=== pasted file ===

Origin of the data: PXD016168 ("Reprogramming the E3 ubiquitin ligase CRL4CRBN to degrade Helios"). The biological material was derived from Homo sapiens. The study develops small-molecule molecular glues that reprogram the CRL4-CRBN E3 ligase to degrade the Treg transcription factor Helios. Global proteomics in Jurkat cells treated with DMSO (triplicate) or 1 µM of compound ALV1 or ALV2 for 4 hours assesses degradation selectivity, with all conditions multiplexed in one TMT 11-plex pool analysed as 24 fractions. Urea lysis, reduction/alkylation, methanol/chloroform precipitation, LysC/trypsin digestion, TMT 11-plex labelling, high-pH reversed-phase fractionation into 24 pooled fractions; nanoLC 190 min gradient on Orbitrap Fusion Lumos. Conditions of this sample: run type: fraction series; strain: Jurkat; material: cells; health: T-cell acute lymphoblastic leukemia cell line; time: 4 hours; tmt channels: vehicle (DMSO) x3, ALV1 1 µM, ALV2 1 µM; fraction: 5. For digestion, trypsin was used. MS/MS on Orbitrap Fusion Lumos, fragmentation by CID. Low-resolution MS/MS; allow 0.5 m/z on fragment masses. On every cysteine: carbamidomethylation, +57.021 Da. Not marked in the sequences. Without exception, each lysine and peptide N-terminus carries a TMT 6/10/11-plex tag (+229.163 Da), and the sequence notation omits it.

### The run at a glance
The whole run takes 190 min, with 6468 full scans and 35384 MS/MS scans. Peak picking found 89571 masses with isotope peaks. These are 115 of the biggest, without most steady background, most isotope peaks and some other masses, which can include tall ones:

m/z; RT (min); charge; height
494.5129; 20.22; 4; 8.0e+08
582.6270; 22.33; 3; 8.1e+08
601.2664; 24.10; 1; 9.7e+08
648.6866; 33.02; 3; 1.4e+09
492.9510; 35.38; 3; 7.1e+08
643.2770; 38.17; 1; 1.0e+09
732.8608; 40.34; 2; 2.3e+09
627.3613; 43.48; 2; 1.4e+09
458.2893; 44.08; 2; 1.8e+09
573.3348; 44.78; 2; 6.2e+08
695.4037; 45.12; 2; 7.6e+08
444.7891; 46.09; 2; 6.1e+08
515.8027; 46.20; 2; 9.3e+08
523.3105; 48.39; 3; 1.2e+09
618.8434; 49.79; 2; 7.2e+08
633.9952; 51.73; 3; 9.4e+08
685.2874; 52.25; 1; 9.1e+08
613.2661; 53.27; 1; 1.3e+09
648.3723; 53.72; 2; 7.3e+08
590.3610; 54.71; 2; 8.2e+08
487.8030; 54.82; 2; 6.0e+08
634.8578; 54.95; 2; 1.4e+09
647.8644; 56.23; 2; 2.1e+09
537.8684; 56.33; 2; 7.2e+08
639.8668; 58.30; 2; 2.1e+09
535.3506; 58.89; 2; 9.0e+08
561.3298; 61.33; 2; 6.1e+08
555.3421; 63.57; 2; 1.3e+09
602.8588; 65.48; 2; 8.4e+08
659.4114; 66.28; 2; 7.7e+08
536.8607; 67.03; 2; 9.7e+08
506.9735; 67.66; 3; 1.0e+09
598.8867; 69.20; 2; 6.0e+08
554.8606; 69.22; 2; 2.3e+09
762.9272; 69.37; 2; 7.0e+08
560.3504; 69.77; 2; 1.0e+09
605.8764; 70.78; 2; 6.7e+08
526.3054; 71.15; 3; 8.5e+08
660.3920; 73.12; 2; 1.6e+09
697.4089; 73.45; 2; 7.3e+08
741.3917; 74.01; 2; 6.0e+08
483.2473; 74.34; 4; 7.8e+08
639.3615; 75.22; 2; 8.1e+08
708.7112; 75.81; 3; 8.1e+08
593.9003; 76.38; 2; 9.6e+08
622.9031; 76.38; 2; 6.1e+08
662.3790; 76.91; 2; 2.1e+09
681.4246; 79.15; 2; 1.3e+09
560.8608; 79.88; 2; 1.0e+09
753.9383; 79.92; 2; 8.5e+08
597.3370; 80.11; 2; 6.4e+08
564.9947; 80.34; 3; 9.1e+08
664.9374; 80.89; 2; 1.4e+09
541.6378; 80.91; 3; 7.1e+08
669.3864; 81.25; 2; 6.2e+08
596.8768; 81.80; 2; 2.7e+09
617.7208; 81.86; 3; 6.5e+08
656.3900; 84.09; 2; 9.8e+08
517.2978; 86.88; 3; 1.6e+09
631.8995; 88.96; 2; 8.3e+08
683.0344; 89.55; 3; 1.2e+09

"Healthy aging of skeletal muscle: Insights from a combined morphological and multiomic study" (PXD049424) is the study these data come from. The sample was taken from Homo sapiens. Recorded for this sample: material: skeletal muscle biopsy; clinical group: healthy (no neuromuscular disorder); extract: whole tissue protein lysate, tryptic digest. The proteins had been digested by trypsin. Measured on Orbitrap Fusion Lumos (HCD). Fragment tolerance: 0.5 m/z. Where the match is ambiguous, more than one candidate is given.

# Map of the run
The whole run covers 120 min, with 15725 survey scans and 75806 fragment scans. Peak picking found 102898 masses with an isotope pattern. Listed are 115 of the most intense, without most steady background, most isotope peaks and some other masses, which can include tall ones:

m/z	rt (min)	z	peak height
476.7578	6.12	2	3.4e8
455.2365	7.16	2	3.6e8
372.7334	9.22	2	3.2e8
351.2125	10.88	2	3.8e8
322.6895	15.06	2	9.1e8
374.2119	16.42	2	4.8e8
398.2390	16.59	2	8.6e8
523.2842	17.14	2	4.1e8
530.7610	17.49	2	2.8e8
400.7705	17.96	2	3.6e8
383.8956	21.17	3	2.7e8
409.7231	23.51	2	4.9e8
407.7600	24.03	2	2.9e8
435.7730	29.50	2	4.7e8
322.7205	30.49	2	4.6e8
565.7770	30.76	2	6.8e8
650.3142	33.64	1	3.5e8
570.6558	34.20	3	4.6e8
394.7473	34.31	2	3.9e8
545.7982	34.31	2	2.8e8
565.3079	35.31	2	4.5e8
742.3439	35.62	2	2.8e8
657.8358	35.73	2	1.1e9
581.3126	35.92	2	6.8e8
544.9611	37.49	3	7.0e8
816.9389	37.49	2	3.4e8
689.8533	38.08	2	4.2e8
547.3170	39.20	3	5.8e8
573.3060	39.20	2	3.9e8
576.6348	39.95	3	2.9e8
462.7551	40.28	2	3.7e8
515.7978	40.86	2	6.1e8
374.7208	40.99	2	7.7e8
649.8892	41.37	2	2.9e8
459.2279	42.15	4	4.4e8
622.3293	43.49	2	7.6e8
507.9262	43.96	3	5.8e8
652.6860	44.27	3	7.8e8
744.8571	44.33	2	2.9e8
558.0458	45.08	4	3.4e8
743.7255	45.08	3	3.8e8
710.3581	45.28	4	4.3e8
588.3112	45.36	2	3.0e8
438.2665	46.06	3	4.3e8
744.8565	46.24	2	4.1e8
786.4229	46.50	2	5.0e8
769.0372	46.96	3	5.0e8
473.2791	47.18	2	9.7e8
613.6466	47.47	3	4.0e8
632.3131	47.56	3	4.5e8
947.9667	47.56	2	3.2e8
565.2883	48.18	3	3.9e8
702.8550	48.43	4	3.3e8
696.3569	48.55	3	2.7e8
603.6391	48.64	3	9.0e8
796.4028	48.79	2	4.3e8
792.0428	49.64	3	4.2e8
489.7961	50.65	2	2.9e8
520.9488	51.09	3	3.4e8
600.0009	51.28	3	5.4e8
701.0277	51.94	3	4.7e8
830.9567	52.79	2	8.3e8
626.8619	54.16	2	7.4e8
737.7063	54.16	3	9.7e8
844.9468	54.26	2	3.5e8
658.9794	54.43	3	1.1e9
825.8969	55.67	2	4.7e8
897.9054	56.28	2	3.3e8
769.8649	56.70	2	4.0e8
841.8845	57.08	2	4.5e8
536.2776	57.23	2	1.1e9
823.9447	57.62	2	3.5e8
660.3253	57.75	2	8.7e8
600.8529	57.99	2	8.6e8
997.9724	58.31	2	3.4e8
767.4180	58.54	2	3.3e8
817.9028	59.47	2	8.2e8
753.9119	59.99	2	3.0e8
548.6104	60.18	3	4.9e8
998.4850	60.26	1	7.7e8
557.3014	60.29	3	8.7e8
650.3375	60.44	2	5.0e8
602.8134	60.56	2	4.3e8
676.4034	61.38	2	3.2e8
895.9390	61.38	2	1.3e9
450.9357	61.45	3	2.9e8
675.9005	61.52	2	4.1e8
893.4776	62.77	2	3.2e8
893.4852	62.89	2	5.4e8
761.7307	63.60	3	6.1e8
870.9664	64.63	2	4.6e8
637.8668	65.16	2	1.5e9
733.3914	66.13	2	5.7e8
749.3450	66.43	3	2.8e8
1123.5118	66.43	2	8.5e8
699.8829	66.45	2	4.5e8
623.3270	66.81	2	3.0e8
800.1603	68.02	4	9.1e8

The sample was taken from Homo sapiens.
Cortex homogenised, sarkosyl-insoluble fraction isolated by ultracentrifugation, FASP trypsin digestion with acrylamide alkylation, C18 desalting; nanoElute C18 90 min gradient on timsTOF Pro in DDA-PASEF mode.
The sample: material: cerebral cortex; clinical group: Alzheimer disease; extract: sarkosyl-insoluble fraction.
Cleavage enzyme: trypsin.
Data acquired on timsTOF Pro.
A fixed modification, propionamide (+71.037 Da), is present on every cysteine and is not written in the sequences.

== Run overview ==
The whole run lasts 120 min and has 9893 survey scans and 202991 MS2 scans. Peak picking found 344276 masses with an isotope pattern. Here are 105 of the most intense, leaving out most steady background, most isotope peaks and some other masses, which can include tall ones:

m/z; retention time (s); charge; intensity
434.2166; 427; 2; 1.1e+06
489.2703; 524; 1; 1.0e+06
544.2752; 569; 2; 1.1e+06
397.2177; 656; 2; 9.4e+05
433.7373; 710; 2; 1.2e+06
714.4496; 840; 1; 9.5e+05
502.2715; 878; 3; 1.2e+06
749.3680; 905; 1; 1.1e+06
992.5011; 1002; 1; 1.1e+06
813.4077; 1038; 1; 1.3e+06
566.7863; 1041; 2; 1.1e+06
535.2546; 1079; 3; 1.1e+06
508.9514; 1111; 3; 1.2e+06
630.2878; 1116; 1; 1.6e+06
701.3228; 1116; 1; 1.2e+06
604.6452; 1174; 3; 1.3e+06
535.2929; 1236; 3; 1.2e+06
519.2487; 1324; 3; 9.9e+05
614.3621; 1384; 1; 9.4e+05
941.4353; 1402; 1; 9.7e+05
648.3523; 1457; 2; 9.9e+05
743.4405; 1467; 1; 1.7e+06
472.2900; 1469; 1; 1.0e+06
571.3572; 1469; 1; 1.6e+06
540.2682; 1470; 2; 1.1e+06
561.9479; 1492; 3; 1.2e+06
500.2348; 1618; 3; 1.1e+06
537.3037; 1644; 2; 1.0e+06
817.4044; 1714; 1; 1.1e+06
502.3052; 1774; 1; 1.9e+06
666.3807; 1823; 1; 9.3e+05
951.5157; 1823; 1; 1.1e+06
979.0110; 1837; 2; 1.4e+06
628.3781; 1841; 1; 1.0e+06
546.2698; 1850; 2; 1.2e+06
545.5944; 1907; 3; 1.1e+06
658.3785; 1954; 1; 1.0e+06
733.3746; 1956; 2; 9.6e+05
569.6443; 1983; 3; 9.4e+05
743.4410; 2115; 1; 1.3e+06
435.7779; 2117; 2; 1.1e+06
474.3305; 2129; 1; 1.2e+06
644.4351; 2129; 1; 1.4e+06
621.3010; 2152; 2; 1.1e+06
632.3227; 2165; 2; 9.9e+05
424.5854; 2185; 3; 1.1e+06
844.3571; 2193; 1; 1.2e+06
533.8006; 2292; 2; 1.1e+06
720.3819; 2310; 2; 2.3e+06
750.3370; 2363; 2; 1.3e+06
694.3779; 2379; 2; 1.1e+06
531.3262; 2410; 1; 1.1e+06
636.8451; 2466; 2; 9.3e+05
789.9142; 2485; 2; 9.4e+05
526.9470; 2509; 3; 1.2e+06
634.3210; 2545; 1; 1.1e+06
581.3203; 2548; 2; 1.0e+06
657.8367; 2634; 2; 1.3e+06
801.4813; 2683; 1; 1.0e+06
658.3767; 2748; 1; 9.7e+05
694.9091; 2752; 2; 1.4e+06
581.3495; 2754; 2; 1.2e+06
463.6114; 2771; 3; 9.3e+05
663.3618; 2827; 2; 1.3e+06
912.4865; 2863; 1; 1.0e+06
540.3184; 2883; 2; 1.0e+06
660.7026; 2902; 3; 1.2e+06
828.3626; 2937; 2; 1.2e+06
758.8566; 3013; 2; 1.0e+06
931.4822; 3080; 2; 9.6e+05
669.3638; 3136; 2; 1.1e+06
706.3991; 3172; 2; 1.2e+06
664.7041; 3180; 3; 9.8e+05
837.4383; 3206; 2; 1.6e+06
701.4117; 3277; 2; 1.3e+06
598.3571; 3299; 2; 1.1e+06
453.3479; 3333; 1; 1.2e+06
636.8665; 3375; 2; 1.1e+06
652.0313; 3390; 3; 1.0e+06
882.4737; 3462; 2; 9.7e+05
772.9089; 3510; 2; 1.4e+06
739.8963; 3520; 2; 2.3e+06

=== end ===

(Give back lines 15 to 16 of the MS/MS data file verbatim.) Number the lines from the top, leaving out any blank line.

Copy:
695.4037; 45.12; 2; 7.6e+08
444.7891; 46.09; 2; 6.1e+08